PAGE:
Archive for April 22nd, 2013


I was looking forward to sitting down with the crudités and dips on Friday and devouring the Sean Dunne statement of financial affairs which is due this week, but a filing at the bankruptcy court last Friday – reproduced in full above – might presage an application for a further extension of time, or some other request, conceivably around the privacy of the filing.

The reasons for the great expectation awaiting Sean’s filing of his statement of financial affairs, are manifold. Sean says in his original filing on Good Friday that he has assets of USD 1-10m and liabilities of USD 500m-1bn, and given Sean’s activities in Ireland and elsewhere we wanted to see the extent of his empire. NAMA has already reviewed Sean’s statement of financial affairs provide to it in 2010, and no doubt NAMA will want to compare the two versions.

On Friday last, Sean’s lawyer, the award-winning James Berman requested a hearing with the judge on the previously filed application to extend the deadline for filing Sean’s finances. That previous application was accepted and the new deadline was the end of this week, so what does Sean want from a hearing. Does he want a further extension? Let’s hope he doesn’t want his statements to be kept private.

There has not been any further filing in the case, so we don’t know if the judge has acquiesced to the request for a hearing. NAMA is a notice party in the case so if there is a hearing, it may want to attend.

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To date in (the Republic of) Ireland, it seems that the only swap mis-selling case to have been settled was the David Agar versus Ulster Bank case which was reported last summer. At least two sets of claims, both against Ulster Bank, are meandering through the court, reported here and here.

 And at the start of April 2013, a Dublin couple initiated what is believed to be the first swap mis-selling case against AIB.  The case reference is 2013/3521 P. The case was mentioned last week at the Commercial Court division of the High Court. Robert Madden and his wife Rosaleen are reportedly suing AIB over what is reported to be a €45m swap product. They are being represented by Dublin 2 solicitors, Downes who are carving out quite a niche with these cases, being the solicitors on record in the two Ulster Bank cases referred to above.

Just to remind you, interest rate swaps are products which banks sell borrowers which provide insurance against interest rate increases eg if you borrow €100m when the interest rate is 5% you might buy a swap to protect you if the interest rate rose above 6%, but when interest rates reduced, the borrower had to pay the bank, and with the main ECB rate at 0.75% these payments are huge.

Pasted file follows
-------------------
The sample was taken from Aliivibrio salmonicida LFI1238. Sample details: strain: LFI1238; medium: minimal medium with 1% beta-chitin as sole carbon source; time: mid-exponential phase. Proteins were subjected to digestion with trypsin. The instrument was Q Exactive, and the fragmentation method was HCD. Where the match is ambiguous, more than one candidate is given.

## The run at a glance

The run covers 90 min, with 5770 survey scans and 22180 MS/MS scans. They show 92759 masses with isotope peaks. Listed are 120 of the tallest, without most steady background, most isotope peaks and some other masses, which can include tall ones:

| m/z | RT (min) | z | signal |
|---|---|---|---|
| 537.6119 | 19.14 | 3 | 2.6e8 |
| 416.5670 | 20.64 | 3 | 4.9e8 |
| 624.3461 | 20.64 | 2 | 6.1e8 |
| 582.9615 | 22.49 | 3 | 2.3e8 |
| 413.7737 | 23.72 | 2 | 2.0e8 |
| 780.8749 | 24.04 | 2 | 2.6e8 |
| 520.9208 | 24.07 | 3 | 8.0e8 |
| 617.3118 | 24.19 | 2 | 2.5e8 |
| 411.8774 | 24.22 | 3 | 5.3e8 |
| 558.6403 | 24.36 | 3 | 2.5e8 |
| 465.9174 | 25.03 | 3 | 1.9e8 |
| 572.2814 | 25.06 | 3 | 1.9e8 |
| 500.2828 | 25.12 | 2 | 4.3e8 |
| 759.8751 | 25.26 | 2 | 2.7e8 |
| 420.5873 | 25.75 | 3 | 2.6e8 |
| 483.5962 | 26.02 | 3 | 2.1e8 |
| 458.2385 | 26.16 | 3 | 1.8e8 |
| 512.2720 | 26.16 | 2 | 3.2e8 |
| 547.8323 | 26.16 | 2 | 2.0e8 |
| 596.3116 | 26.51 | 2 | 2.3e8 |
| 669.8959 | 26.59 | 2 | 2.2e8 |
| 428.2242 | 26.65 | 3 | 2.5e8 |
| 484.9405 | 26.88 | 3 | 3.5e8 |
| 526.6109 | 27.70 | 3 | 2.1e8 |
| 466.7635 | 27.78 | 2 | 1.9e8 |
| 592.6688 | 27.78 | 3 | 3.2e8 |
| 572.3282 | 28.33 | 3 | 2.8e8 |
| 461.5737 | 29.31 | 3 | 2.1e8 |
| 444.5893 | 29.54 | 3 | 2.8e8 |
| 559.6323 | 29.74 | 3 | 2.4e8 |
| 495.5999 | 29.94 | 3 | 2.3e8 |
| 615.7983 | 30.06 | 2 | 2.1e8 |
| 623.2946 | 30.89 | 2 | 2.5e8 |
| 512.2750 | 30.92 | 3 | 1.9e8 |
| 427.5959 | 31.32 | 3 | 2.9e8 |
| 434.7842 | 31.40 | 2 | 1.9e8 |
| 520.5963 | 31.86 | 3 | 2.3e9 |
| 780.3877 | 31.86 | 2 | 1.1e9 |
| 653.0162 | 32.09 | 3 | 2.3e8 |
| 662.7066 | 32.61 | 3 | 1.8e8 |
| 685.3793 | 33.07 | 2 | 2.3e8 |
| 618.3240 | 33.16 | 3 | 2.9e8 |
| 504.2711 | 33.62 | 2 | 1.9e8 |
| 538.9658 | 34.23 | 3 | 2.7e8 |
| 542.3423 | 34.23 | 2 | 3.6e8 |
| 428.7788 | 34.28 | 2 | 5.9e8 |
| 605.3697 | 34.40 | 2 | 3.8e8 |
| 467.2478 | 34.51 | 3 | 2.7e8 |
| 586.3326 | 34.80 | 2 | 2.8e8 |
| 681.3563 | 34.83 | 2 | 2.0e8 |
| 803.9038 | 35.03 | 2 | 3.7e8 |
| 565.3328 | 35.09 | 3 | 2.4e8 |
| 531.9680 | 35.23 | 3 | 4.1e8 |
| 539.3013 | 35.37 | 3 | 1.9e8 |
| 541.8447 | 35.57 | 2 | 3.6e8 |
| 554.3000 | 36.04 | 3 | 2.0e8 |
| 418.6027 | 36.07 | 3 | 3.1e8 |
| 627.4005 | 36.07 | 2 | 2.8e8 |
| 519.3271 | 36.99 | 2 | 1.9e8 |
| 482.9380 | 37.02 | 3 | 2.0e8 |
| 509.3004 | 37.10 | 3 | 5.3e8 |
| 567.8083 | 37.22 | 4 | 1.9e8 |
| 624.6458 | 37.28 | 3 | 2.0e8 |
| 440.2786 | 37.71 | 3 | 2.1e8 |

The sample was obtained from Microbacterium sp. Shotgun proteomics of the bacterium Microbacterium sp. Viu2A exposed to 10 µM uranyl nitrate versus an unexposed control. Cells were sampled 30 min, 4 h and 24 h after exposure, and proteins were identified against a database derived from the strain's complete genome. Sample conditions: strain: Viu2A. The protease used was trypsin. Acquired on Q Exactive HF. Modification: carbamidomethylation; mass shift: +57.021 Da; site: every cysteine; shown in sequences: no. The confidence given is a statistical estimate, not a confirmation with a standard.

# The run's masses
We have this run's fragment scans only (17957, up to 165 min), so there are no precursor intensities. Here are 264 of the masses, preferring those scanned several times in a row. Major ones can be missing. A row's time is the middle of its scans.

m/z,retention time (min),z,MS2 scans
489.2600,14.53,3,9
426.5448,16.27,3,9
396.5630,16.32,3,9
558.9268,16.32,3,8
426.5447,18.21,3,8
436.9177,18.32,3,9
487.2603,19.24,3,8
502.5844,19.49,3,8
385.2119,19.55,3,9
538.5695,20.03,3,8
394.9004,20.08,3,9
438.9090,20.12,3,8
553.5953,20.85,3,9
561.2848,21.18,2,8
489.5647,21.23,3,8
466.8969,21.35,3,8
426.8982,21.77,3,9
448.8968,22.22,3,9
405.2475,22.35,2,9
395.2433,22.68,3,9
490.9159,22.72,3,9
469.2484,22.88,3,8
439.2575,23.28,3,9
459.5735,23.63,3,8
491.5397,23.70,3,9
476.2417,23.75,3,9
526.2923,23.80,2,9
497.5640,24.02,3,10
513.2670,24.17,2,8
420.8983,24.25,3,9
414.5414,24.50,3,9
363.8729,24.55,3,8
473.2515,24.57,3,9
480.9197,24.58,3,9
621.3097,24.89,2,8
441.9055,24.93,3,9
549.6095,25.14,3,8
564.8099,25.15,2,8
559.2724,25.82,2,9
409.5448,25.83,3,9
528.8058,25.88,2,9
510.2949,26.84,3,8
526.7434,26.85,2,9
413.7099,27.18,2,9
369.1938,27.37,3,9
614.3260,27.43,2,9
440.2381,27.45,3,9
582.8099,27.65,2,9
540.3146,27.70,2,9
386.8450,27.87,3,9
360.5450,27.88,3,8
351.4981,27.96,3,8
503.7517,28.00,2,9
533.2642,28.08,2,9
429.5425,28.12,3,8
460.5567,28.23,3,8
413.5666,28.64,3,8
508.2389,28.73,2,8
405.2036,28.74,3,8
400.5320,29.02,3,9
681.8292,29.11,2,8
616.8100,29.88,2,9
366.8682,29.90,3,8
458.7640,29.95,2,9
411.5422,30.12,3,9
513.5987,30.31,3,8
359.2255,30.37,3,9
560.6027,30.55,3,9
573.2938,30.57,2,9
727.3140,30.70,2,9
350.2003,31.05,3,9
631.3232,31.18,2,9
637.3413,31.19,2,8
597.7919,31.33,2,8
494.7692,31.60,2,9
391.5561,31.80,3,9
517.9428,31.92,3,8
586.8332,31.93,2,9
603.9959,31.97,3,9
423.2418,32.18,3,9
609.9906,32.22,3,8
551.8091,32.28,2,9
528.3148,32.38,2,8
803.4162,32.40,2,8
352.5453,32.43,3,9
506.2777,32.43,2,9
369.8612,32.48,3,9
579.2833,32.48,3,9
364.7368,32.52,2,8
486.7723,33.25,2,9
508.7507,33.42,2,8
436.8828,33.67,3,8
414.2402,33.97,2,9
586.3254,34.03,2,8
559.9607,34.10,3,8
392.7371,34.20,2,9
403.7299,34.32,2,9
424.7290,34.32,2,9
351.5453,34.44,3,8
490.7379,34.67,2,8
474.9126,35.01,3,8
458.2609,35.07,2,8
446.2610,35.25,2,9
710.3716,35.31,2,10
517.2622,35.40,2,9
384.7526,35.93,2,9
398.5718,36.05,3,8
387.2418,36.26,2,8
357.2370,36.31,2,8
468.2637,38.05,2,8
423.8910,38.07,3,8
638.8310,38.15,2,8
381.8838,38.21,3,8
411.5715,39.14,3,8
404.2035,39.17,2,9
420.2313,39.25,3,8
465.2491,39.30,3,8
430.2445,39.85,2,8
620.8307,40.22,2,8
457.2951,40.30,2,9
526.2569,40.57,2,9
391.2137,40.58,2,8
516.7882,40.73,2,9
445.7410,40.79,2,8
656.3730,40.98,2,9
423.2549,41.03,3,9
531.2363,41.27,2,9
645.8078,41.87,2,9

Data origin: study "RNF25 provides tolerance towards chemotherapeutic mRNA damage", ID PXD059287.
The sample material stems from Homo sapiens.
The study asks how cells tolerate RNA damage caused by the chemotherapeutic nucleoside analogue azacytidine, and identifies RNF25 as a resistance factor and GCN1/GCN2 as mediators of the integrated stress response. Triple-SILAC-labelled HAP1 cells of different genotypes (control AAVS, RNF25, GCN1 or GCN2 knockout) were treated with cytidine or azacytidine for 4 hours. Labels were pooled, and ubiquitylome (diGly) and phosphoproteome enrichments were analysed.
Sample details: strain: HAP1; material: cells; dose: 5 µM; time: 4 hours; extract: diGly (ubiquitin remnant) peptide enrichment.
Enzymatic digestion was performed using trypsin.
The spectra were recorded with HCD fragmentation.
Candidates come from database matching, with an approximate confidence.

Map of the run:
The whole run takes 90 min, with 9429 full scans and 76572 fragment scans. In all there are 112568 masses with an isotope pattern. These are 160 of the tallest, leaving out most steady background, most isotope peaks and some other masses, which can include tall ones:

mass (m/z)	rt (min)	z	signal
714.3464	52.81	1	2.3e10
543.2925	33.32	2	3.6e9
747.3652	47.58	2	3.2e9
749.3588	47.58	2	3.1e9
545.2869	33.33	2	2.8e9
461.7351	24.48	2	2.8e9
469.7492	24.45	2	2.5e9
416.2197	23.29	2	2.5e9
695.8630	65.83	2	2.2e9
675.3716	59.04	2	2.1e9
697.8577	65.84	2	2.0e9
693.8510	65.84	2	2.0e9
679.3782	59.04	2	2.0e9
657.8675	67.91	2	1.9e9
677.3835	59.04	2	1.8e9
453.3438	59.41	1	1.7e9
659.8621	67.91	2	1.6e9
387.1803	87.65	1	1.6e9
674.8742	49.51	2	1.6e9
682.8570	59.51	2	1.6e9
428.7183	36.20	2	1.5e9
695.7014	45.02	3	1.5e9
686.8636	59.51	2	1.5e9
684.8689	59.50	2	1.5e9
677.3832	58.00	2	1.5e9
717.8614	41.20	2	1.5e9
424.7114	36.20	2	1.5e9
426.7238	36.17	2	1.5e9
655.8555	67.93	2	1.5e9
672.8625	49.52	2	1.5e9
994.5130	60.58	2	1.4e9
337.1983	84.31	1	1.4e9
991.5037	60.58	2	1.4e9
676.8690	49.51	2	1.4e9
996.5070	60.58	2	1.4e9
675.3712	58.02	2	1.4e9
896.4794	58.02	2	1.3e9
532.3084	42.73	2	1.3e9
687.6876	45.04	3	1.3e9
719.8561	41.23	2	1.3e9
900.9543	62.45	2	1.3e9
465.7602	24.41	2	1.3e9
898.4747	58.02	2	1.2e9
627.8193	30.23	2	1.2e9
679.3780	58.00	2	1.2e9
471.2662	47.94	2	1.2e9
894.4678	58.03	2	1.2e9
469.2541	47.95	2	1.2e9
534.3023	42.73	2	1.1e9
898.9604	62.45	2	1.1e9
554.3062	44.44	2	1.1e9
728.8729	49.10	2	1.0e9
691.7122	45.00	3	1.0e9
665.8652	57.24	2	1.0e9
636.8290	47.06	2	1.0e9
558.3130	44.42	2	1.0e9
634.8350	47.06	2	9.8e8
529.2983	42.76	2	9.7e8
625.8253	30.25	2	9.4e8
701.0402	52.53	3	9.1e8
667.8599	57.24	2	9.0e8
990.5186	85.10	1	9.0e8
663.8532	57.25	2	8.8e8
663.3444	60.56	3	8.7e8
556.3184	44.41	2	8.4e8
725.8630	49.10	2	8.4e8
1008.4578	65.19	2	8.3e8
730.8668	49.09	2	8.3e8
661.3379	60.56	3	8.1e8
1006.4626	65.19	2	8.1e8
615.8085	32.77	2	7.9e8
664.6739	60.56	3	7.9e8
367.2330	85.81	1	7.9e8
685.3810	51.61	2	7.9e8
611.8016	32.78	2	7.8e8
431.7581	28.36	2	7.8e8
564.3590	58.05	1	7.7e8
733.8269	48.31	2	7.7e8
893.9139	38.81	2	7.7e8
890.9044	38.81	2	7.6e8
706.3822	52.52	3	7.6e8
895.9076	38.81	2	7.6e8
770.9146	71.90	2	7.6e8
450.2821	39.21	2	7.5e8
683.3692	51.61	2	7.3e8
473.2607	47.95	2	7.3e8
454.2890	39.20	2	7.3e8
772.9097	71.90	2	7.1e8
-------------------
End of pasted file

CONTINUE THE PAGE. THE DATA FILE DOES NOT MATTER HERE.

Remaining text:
In the case of the Madden couple and their case with AIB, they claim they are paying €1.3m per annum in additional payments to AIB for these swap products. The Maddens are reportedly claiming the swap products cover longer periods that the term of the loans and that they seemingly didn’t know or understand that they had been sold a swap product by AIB. The redoubtable Judge Kelly has agreed to fast track the case.

AIB is being represented by Alfred Thornton and Company.

The view on here is that, with the reluctance of the Central Bank to investigate swap misspelling and to put a general scheme of compensation in place, there will be a steadily-increasing trickle of these cases. In the UK, some €2bn has been refunded to borrowers to date. You will a feature blogpost on swap mis-selling here.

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The Irish Independent today reports on the sale of a property in England – you can read the “what” here. The property is called “PGS Court” and is located in a town called Walton-on-Thames which is a few miles outside London. It is a 31,000 sq ft office block on 1.6 acres and you can see an advertisement for the building in 2009 here. There are two players in this story. Firstly, there’s the Dunner himself, Sean Dunne who has recently filed for bankruptcy in Connecticut. And secondly there is Michael Fingleton junior, the 31-year old son of the former CEO of Irish Nationwide. Here’s the chronology, money is shown in sterling (GBP)

1999 Sean Dunne buys the property for GBP 9.3m

2012 (January) Sean sells the property for what the Independent says was “half that sum [GBP10m]” or GBP 5m. It is unclear who Sean’s estate agent was, but in 2009, it was being marketed by a small firm of estate agents, Quinton Scott, based in Wimbledon, south west London

The buyer appears to be an Isle of Man company called Kulio (IOM). However, another company, Hibernian Capital Limited incorporated in the UK and whose sole director is Michael Fingleton junior, has been described as the landlord of the building and according to the Independent, “his name appears on planning application documents” relating to the building.

2013 (February) Hibernian Capital leases the building to Kia Motors on 15-year lease. Hibernia was reportedly represented by Quinton Scott. Kia was represented by Savills.

2013 (April) Michael Fingleton junior is now selling the property with asking price of GBP 12.3m (selling agents reported to be Savills)

The reason this transaction is of direct interest to you is that the sale in 2012 was, according to the Independent, at the behest of creditors, namely Bank of Ireland which we 15%-own and in which we have €1.5bn of preference shares, and Bank of Scotland.

Of course the GBP 12.3m now reported is an asking price, but does anyone else think that it is a remarkable increase in 14 months, from GBP 5m to GBP 12.3m? According to IPD, commercial property generally in the UK has declined by 3.8% in the past 12 months.

Sean Dunne had a long standing relationship with Irish Nationwide. According to the Richard Curran special on RTE in February 2013, Sean owed Irish Nationwide €131.5m in December 2006.

If the Independent article is correct, particularly as regards the sale price last year and the asking price now, surely Bank of Ireland should be asking how the building has more than doubled in value in the space of 14 months.